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September 15, 2012

Simple Suggestions for Being a Better Engineer

I engineer the majority of my own sessions but occasionally I'll just produce and let someone else engineer. Whenever I'm engineering, I'm constantly striving to be as efficient as I can while capturing the highest quality sound possible. I always hope that when I'm working with another engineer that they can do the same. The key to having great sessions is to keep the session flowing and keep the creative energy up.

Here's a few suggestions I find myself telling my engineers/assistants all the time:

Be fast but don't rush – The client is paying you to capture their creative output not test out every microphone before you commit to a sound and finally press record. If it sounds good, it sounds good, don't think about it too hard. At the same time be sure that you don't cut corners. If something sounds bad or wrong, say something and fix it now, I hate nothing more than a "fix it in the mix" attitude. Never be in such a hurry that you miss details, they always come back to bite you in the ass later.

Change one thing, keep one thing – I like to constantly be experimenting with my recordings and productions. However if I'm always changing everything I'll have no reference point for which to judge what the subtle differences between different pieces of gear or mic positions are. For example, after recording vocals on one song, we may want just a slightly different tone for the next song, so I like to change one thing at a time until we arrive on the new tone and I make a mental note of what I did and how it changed the sound. If I change the microphone then I'll keep the same preamp so I can hear what the differences between the two mics are. After doing this for years I have a pretty good idea of how each piece of gear I own impacts sounds. With all of these mental notes of placements, mic choices, preamps, etc I'm now able to get the sounds I'm looking for really quickly (see suggestion #1) as well as where to look for new combinations.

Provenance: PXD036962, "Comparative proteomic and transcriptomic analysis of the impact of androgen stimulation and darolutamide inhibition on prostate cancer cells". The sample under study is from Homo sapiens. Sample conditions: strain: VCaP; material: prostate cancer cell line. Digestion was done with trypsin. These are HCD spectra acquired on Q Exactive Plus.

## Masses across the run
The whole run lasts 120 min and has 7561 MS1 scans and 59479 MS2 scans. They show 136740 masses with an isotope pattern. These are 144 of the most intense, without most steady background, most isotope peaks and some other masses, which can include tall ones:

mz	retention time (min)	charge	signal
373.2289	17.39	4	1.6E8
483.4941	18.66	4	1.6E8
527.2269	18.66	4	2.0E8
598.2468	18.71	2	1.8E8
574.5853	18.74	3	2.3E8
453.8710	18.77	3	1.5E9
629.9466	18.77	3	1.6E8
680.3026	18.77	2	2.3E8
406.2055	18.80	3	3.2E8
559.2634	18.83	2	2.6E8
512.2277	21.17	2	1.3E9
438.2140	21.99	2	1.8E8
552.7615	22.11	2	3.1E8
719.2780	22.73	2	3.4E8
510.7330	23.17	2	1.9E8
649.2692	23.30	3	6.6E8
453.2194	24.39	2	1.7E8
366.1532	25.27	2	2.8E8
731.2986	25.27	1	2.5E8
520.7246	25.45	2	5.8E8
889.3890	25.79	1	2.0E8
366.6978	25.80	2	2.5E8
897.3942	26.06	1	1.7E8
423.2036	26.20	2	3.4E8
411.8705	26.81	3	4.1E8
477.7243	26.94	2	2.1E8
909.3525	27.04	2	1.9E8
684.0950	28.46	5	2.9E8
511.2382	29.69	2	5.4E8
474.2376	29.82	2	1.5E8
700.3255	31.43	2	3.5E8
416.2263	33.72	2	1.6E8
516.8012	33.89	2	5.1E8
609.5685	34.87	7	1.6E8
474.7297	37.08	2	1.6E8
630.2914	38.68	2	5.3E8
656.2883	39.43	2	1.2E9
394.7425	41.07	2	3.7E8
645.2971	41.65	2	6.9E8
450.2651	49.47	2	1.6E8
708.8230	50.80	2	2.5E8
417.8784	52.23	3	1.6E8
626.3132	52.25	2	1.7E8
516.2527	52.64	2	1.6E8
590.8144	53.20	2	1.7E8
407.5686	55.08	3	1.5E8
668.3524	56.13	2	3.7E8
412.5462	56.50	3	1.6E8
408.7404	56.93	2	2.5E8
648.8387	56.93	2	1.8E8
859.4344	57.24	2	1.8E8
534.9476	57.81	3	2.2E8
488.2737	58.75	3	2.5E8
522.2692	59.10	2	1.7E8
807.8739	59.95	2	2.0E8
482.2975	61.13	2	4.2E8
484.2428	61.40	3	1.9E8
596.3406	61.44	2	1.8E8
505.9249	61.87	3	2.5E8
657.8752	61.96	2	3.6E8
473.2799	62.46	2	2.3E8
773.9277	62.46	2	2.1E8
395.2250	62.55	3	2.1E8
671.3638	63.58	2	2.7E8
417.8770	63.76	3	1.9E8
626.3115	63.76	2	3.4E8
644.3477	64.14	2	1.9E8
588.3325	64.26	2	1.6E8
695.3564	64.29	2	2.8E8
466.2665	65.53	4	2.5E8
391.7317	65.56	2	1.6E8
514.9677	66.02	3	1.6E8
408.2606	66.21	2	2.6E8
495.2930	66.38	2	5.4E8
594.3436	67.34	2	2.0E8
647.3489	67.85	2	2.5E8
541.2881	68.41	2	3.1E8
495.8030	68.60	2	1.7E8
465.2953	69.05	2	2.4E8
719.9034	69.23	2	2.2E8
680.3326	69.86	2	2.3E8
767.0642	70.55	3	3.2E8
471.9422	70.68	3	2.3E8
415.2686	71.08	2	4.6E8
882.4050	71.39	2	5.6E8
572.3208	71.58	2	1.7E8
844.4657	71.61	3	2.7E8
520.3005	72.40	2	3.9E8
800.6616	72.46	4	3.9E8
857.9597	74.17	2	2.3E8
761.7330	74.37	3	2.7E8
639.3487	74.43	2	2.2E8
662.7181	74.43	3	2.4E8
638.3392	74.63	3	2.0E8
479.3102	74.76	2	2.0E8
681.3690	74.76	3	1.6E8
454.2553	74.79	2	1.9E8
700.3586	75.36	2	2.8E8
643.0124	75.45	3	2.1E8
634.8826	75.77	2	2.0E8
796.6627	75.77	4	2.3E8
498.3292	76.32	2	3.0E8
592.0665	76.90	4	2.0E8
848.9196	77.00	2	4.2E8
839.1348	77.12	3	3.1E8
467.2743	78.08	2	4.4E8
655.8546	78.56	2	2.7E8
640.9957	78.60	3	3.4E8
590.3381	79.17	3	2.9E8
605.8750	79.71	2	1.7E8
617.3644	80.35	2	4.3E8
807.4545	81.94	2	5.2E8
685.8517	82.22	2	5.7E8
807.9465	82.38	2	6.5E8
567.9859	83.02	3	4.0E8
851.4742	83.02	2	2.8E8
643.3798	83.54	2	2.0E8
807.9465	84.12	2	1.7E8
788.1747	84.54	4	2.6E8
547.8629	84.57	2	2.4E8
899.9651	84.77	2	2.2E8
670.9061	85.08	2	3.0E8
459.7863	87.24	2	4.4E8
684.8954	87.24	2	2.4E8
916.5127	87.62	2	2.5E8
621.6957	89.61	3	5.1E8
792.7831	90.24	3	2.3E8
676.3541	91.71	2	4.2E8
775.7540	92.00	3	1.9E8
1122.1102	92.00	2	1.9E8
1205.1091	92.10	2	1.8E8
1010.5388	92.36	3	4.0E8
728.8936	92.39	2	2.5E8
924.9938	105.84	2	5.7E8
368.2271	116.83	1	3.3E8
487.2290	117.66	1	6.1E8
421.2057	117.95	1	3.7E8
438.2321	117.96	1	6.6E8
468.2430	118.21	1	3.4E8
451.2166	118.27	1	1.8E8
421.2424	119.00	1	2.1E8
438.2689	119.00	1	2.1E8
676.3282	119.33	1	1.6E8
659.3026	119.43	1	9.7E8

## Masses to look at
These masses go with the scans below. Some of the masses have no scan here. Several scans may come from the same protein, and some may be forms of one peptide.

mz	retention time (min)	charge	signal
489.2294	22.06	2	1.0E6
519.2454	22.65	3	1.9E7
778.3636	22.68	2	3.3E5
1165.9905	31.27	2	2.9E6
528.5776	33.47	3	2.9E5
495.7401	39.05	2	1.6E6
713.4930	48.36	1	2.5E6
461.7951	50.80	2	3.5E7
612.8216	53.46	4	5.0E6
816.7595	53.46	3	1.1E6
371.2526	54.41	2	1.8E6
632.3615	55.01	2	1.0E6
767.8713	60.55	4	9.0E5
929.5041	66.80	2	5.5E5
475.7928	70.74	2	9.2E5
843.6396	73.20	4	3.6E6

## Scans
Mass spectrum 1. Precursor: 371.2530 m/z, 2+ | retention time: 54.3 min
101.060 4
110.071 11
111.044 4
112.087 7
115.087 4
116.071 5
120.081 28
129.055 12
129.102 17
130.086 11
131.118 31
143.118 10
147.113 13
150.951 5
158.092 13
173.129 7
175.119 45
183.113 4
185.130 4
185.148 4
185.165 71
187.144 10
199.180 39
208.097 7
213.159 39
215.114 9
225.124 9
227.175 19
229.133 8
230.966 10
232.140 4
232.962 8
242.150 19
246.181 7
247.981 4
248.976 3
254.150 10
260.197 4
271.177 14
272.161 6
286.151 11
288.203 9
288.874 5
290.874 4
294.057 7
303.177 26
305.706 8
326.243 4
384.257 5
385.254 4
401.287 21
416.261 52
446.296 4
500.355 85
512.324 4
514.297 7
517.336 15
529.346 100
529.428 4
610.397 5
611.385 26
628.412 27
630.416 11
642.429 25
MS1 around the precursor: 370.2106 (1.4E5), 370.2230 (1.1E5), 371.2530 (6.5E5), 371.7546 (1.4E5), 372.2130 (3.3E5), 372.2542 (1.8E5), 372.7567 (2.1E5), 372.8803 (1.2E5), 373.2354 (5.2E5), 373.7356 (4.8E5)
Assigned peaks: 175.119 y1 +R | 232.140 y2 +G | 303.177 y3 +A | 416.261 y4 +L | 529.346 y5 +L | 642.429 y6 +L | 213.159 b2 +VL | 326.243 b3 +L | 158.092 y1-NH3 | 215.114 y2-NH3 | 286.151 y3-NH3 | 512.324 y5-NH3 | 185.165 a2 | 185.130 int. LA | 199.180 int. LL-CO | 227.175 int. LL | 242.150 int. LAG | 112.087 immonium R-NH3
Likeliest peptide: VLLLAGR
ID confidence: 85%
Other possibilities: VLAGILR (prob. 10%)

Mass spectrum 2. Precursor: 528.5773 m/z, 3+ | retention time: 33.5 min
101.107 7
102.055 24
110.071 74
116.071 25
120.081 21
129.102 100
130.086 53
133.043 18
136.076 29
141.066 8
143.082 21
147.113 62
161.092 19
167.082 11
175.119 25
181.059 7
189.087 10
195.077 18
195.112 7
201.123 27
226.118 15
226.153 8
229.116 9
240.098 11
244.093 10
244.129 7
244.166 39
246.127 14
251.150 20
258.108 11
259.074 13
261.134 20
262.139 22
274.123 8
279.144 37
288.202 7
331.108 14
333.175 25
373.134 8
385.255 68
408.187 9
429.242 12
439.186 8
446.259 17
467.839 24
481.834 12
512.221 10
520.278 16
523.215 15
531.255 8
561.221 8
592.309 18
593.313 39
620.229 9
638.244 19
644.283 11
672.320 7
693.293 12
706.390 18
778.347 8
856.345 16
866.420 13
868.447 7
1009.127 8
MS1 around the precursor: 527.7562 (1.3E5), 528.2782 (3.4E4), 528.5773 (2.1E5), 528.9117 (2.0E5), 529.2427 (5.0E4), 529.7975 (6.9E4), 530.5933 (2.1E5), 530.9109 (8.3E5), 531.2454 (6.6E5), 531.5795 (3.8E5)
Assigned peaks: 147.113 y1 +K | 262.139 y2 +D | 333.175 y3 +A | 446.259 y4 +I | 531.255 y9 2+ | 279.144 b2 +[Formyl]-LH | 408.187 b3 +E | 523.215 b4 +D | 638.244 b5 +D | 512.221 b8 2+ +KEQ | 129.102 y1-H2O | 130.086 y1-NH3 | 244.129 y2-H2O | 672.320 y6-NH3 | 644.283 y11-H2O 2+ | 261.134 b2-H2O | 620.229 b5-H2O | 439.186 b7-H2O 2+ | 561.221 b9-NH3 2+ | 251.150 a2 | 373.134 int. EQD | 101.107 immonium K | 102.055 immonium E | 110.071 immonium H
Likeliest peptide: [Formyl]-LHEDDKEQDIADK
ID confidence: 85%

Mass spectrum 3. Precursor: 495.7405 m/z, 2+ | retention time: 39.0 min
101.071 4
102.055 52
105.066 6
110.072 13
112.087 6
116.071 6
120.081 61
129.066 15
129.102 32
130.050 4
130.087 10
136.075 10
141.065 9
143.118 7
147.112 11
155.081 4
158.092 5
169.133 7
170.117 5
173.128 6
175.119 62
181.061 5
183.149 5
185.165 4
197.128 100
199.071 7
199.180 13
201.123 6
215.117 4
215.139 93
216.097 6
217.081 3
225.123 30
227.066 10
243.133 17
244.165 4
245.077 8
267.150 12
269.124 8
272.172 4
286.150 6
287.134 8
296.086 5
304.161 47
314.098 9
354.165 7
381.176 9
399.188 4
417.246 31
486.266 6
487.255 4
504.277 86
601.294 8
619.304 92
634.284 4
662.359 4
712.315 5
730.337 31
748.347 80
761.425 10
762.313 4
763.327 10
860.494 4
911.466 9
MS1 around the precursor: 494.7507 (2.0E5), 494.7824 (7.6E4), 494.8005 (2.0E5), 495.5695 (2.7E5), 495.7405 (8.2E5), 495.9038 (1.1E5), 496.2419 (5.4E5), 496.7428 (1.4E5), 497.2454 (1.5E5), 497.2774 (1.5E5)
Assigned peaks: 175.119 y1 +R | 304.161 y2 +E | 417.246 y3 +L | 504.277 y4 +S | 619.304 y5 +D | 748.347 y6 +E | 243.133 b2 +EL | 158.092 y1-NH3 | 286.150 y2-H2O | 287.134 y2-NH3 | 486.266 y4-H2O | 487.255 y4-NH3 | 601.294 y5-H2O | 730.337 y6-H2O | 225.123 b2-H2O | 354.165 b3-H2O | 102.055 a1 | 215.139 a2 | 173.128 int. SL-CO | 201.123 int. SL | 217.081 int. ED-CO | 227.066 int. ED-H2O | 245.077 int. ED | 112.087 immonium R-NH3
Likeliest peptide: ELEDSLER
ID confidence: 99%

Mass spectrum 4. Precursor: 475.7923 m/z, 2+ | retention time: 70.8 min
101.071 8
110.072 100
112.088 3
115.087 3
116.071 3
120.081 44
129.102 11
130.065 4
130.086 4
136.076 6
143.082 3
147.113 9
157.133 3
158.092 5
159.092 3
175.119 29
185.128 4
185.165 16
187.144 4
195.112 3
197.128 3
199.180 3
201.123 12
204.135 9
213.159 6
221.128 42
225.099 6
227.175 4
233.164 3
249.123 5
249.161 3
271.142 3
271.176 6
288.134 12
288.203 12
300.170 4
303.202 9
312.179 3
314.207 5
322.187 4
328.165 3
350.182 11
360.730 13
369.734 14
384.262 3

Sound as good as possible as early as possible – Hearing "we can fix it in the mix" makes me feel ill, I can count on one hand how many times I've said that in my career. It's not that hard to get things sounding good on the way into the DAW. This is just as much a technical thing as it is having a vision for where the song should be heading sonically. Quit delaying the decision making process for an unspecified later date, commit to what feels good now and move on with your life.

Please always start playback at beginning the bar – Too many engineers out there haven't had the experience of being on the other side of the glass. It's really awkward for musicians if playback starts anywhere but the downbeat of the bar, it can take another whole bar for the musician to figure out exactly where they are and then all of a sudden they have to start playing, usually resulting in a wasted take. Even when a song isn't recorded to a click you can usually see approximately where the 1st beat of a bar is (hint: look at the kick drum or bass tracks) and if in doubt just give them a longer pre-roll.

Never stop learning – "Learn from yesterday, live for today, hope for tomorrow. The important thing is not to stop questioning." – Albert Einstein. No matter how hard you try, it is impossible to literally know everything. I'm always reading books and magazines, checking out blogs, watching tutorial videos, and experimenting with my own music. One of the keys to growing yourself in this industry is to always keep you eyes and ears open for new tricks and techniques.

Don't be afraid to share what you know – Whenever someone declines to share their knowledge or "secret" techniques they are just telling me that they are insecure and afraid that their career is hinged solely on leveraging their "special" techniques. Instead of worrying about other people ripping you off, encourage it and use it as inspiration to push yourself to find and try new things to add to your "secret" technique stash.

Great engineering makes all the difference, not only in the final recorded product but also the whole recording experience. Engineering isn't just throwing microphones in front of things and pressing record, it's about being part of the creative team. As an engineer when you show up to a session with not just talent but a great work attitude you'll find that every session is both enjoyable and fruitful. The more energy and knowledge you bring with you to your sessions the more you'll inspire the people you're working with to do the same.

If you would like to see more, please go to Ben Lindell's website